Library Journal "Digital Libraries" Columns 1997-2007, Roy Tennant
Please note: these columns are an archive of my Library Journal column from 1997-2007. They have not been altered in content, so please keep in mind some of this content will be out of date.
Bridge the Jargon Divide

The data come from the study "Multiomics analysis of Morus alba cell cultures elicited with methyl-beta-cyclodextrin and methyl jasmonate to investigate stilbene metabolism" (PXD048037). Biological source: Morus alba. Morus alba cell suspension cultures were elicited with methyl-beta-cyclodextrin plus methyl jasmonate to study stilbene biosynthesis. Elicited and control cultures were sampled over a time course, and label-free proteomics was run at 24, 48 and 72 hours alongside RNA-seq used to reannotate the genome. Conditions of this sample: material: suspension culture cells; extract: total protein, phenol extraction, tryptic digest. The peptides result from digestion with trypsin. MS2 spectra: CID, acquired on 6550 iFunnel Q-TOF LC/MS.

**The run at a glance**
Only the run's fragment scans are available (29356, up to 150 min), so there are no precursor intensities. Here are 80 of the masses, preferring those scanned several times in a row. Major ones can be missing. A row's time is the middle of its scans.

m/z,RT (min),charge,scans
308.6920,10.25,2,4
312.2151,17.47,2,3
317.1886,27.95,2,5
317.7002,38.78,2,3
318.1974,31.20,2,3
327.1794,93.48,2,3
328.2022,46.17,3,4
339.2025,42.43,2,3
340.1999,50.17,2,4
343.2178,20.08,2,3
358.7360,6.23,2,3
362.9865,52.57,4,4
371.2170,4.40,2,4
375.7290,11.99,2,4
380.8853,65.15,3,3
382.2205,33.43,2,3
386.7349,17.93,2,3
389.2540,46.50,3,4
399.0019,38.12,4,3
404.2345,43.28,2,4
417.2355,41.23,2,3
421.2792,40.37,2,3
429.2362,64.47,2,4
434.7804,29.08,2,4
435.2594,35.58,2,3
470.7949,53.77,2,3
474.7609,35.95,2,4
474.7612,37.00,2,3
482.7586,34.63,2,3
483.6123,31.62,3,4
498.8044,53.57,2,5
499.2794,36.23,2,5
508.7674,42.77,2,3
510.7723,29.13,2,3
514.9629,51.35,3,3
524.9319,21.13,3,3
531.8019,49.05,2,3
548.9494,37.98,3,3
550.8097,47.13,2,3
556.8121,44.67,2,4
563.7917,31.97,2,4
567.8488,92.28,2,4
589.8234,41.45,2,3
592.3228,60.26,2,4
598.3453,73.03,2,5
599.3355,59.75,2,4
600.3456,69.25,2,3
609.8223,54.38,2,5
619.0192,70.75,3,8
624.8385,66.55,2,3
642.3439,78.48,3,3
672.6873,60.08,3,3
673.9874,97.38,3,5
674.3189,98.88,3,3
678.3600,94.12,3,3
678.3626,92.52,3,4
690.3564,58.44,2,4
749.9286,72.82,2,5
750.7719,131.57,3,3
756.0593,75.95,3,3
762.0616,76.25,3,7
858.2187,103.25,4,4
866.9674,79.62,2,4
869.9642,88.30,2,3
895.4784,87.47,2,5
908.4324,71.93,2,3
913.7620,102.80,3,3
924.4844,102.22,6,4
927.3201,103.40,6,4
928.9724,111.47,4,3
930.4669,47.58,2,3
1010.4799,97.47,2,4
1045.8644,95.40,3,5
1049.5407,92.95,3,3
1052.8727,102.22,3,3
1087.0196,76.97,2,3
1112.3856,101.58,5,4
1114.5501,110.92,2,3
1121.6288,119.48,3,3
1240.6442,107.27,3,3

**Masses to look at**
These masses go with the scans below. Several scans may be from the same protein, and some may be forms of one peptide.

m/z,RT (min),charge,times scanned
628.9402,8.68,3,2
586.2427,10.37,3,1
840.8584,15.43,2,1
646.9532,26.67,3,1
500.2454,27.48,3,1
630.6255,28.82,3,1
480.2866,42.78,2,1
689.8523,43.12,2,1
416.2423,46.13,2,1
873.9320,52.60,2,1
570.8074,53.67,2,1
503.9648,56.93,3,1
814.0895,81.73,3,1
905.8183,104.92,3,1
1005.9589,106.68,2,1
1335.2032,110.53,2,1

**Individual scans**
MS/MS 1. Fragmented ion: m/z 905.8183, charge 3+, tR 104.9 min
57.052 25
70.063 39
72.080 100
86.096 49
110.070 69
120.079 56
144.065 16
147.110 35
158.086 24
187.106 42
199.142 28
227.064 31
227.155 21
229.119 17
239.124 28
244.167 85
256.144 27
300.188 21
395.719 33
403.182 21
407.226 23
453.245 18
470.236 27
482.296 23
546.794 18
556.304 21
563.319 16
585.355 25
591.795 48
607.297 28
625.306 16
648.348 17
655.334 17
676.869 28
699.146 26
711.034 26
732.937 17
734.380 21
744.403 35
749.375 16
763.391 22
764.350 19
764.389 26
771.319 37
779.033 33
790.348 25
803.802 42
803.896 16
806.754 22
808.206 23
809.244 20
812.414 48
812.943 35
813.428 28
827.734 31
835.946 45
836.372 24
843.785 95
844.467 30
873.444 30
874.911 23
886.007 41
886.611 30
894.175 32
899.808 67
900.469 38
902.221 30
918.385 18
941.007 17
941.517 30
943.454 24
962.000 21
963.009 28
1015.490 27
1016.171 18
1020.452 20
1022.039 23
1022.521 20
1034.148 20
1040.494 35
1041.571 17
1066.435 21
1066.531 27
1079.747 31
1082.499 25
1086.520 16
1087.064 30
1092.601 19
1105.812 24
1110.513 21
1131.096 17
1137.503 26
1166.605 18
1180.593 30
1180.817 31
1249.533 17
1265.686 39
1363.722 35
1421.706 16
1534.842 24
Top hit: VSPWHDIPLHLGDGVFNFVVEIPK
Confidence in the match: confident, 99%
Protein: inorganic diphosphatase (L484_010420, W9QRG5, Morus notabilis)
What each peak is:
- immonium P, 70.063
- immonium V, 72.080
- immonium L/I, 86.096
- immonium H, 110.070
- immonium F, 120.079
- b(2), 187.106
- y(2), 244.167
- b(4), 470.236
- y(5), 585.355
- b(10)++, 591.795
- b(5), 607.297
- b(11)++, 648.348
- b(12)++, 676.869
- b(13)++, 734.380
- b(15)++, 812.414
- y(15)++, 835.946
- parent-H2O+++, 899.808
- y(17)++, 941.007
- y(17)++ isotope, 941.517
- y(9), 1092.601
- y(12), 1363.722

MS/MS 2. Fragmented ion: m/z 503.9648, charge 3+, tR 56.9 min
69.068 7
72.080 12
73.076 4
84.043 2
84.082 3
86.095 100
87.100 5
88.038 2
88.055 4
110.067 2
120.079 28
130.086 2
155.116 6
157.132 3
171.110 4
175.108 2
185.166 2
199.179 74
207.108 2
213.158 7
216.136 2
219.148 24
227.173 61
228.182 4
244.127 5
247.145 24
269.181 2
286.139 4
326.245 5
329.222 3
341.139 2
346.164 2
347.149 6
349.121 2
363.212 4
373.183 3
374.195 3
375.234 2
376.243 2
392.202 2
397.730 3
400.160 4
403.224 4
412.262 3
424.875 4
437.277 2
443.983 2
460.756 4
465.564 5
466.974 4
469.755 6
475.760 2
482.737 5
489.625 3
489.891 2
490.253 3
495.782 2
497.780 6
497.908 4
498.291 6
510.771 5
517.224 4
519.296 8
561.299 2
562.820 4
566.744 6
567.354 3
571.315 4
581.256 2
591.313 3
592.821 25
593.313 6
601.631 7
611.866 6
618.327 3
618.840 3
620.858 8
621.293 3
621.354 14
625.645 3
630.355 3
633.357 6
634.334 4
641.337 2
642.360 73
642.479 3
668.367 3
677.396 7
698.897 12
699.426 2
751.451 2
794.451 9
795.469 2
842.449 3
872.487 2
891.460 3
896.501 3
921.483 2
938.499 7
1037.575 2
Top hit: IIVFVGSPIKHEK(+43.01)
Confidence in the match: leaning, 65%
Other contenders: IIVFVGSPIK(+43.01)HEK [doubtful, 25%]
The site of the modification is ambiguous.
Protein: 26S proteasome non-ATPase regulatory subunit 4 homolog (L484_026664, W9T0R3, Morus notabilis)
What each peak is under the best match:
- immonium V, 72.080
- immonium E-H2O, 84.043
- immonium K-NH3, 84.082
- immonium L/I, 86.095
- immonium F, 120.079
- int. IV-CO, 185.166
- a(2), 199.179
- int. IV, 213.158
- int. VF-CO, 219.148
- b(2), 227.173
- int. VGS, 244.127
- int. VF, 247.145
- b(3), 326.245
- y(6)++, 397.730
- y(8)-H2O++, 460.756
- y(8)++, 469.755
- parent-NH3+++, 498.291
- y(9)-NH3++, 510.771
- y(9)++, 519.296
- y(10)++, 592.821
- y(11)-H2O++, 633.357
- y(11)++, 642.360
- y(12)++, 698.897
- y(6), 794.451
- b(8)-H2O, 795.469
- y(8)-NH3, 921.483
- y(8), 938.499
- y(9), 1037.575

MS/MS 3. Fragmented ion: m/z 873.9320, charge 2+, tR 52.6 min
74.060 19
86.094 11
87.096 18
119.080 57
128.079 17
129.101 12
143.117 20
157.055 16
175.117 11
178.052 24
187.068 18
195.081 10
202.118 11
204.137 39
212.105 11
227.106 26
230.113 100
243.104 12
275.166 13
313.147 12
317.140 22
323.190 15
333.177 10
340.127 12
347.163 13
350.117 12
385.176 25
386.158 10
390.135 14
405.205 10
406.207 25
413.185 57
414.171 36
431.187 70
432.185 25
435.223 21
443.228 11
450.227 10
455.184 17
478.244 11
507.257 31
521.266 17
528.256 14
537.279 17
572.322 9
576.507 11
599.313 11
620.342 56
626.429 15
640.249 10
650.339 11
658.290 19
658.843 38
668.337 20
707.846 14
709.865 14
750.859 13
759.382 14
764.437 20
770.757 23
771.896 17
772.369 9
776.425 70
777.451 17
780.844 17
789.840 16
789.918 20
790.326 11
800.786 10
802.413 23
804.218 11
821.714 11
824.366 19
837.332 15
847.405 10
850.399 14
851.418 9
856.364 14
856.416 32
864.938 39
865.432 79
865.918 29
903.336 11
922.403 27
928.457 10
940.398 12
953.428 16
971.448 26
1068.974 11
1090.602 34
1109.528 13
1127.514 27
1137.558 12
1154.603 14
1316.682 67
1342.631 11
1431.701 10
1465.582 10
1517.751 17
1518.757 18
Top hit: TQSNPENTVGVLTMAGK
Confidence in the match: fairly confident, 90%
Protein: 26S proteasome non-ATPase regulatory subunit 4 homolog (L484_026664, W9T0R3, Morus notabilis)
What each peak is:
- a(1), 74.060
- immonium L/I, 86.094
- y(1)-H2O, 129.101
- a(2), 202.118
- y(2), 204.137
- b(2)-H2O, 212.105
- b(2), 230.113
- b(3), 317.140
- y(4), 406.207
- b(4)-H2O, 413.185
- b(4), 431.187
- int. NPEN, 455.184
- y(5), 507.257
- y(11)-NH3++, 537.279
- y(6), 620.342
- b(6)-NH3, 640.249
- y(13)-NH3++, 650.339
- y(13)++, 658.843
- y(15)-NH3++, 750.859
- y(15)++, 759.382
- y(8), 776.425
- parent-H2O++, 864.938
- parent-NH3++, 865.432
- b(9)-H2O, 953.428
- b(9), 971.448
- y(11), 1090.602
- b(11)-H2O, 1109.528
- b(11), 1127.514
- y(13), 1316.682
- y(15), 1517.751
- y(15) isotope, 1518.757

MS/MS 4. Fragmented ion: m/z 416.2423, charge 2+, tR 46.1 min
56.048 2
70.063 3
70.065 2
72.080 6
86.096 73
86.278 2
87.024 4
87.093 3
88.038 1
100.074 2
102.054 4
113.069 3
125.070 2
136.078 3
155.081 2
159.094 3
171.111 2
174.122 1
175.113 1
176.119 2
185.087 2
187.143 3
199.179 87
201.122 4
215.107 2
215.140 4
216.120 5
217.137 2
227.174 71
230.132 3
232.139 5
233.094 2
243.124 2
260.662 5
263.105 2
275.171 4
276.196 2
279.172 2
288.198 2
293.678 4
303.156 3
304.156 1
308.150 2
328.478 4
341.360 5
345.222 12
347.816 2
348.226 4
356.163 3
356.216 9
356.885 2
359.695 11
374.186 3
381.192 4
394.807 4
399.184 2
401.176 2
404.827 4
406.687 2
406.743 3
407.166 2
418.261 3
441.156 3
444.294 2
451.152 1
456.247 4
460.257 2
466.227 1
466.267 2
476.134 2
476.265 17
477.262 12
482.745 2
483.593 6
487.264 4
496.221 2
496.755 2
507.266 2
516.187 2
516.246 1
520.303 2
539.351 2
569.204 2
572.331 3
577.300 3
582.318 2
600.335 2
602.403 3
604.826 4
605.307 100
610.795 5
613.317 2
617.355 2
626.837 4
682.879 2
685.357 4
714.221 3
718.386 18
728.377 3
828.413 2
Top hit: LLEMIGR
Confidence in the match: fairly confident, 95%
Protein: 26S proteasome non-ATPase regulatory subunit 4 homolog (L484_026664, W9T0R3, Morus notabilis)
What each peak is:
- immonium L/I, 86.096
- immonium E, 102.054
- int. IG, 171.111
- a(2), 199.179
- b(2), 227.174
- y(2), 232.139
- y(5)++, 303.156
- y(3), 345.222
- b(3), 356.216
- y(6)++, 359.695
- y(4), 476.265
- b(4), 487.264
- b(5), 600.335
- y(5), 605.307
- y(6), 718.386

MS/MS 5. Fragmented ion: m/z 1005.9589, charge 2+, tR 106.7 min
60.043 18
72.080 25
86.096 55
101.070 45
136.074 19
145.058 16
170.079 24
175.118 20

We all hate jargon that we don't understand. It leaves us feeling confused, frustrated, and belittled. We simultaneously wonder why we don't know what the terms mean and why the speaker doesn't explain them or use more understandable language. Communication between those "in the know" and those not in the know has always been an issue and will no doubt continue to be. But there are steps both sides can take to mitigate the problem. Techies, take note As a self-described techie, I feel I can, and should, address what we must do to make it easier for others to understand our issues. After all, I struggle with this every month in this column. How can I help my colleagues push the borders of their knowledge without leaving them behind? I struggle to describe what are sometimes very technical topics in terms that those new to them can understand. A good part of the issue gets down to jargon. Jargon is a word for technical terms for which the meanings are known only to a select few. Jargon is sometimes used to establish one's credentials as a techie, to impress one's colleagues, and, frankly, to confuse intentionally when clearer language may not result in the desired outcome (such as more staff or money to accomplish one's objectives). For some advice on how to change your ways, see "Seven Tips for Talking with Nontechnical People" and "13 Tips on How To Tech-Talk to Non-Techies." Attitude adjustment Still, jargon is sometimes inescapable. Accuracy often dictates that an exact term be used. Or there may be no reasonable substitute. In these cases, a basic definition of the term should be offered, preferably through a link to a simple explanation (in the case of a web page), a quick description in the body of an article, or a reference to an additional resource in a bibliography. Anything worth saying is worth being understood. Another issue is attitude. Too many techies feel superior to nontechies, whether they will admit it or not. Some even riducule and poke fun at nontechies and their ignorance of technical topics. We're merely tech superior It's important for techies to realize that we are not superior because we know about technical topics--our knowledge simply lies in a specific, albeit important, area. Many of our colleagues are more knowledgeable in other, equally important areas. As people to whom technical understanding comes easier, we should bring our colleagues along with us in this ever-changing world of technological advancement. Explain technical topics in simple, direct, easily understood terms. Define jargon when speaking with people to whom it is new. Demonstrate in specific ways how technology can help all of us to advance the mission and goals of our libraries. We should, in other words, dump the attitude and do what we can to include our nontechie colleagues and not alienate them. Nontechies, listen up Nontechies (surely someone has a better term?) have their own responsibilities. When faced with technical jargon, demand an understandable explanation. Don't allow techies to get by with obfuscation and intimidation. Ask questions until you're satisfied. Learn about technical topics and don't rely on others to bail you out of scenarios that you should be able to handle. Specifically, learn the standard functions of the software you need to do your job. This includes basic operating system procedures (such as moving files around, finding files, etc.) but not necessarily advanced system procedures (such as running diagnostic utilities). Knowledge is power. Know enough about technology and what it can and cannot do. This way you'll detect when you're being snowed. If you know for a fact that a given task is achievable, no one will be able to tell you that it is overly difficult, time-consuming, or expensive. Perhaps you can't achieve such knowledge owing to lack of time, inclination, or desire. So if your request for a particular technical service is refused, ask for specifics: What resources would it take to achieve the goal, and why? Then take the answer to a techie outside your institution. Ask if this is a reasonable assessment of the situation. Gather specifics that can be taken back (anonymously) to your own staff for further explanation. After a few times of calling their bluff, your technical staff will know they can no longer put one over on you by exploiting your ignorance. Come together Just like the Beatles song says, I beseech both techies and nontechies to "come together, right now." We must focus on our common goals. Certainly we cannot achieve these outcomes without the willingness and participation of what we sometimes think of as "the other side." After all, it's simply another face of us. __________________________________________________________________ LINK LIST Seven Tips for Talking with Nontechnical People Builder.com.com/5102-6374-1046003.html Thirteen Tips on How To Tech-Talk to Non-Techies www.writing-world.com/tech/techtalk.shtml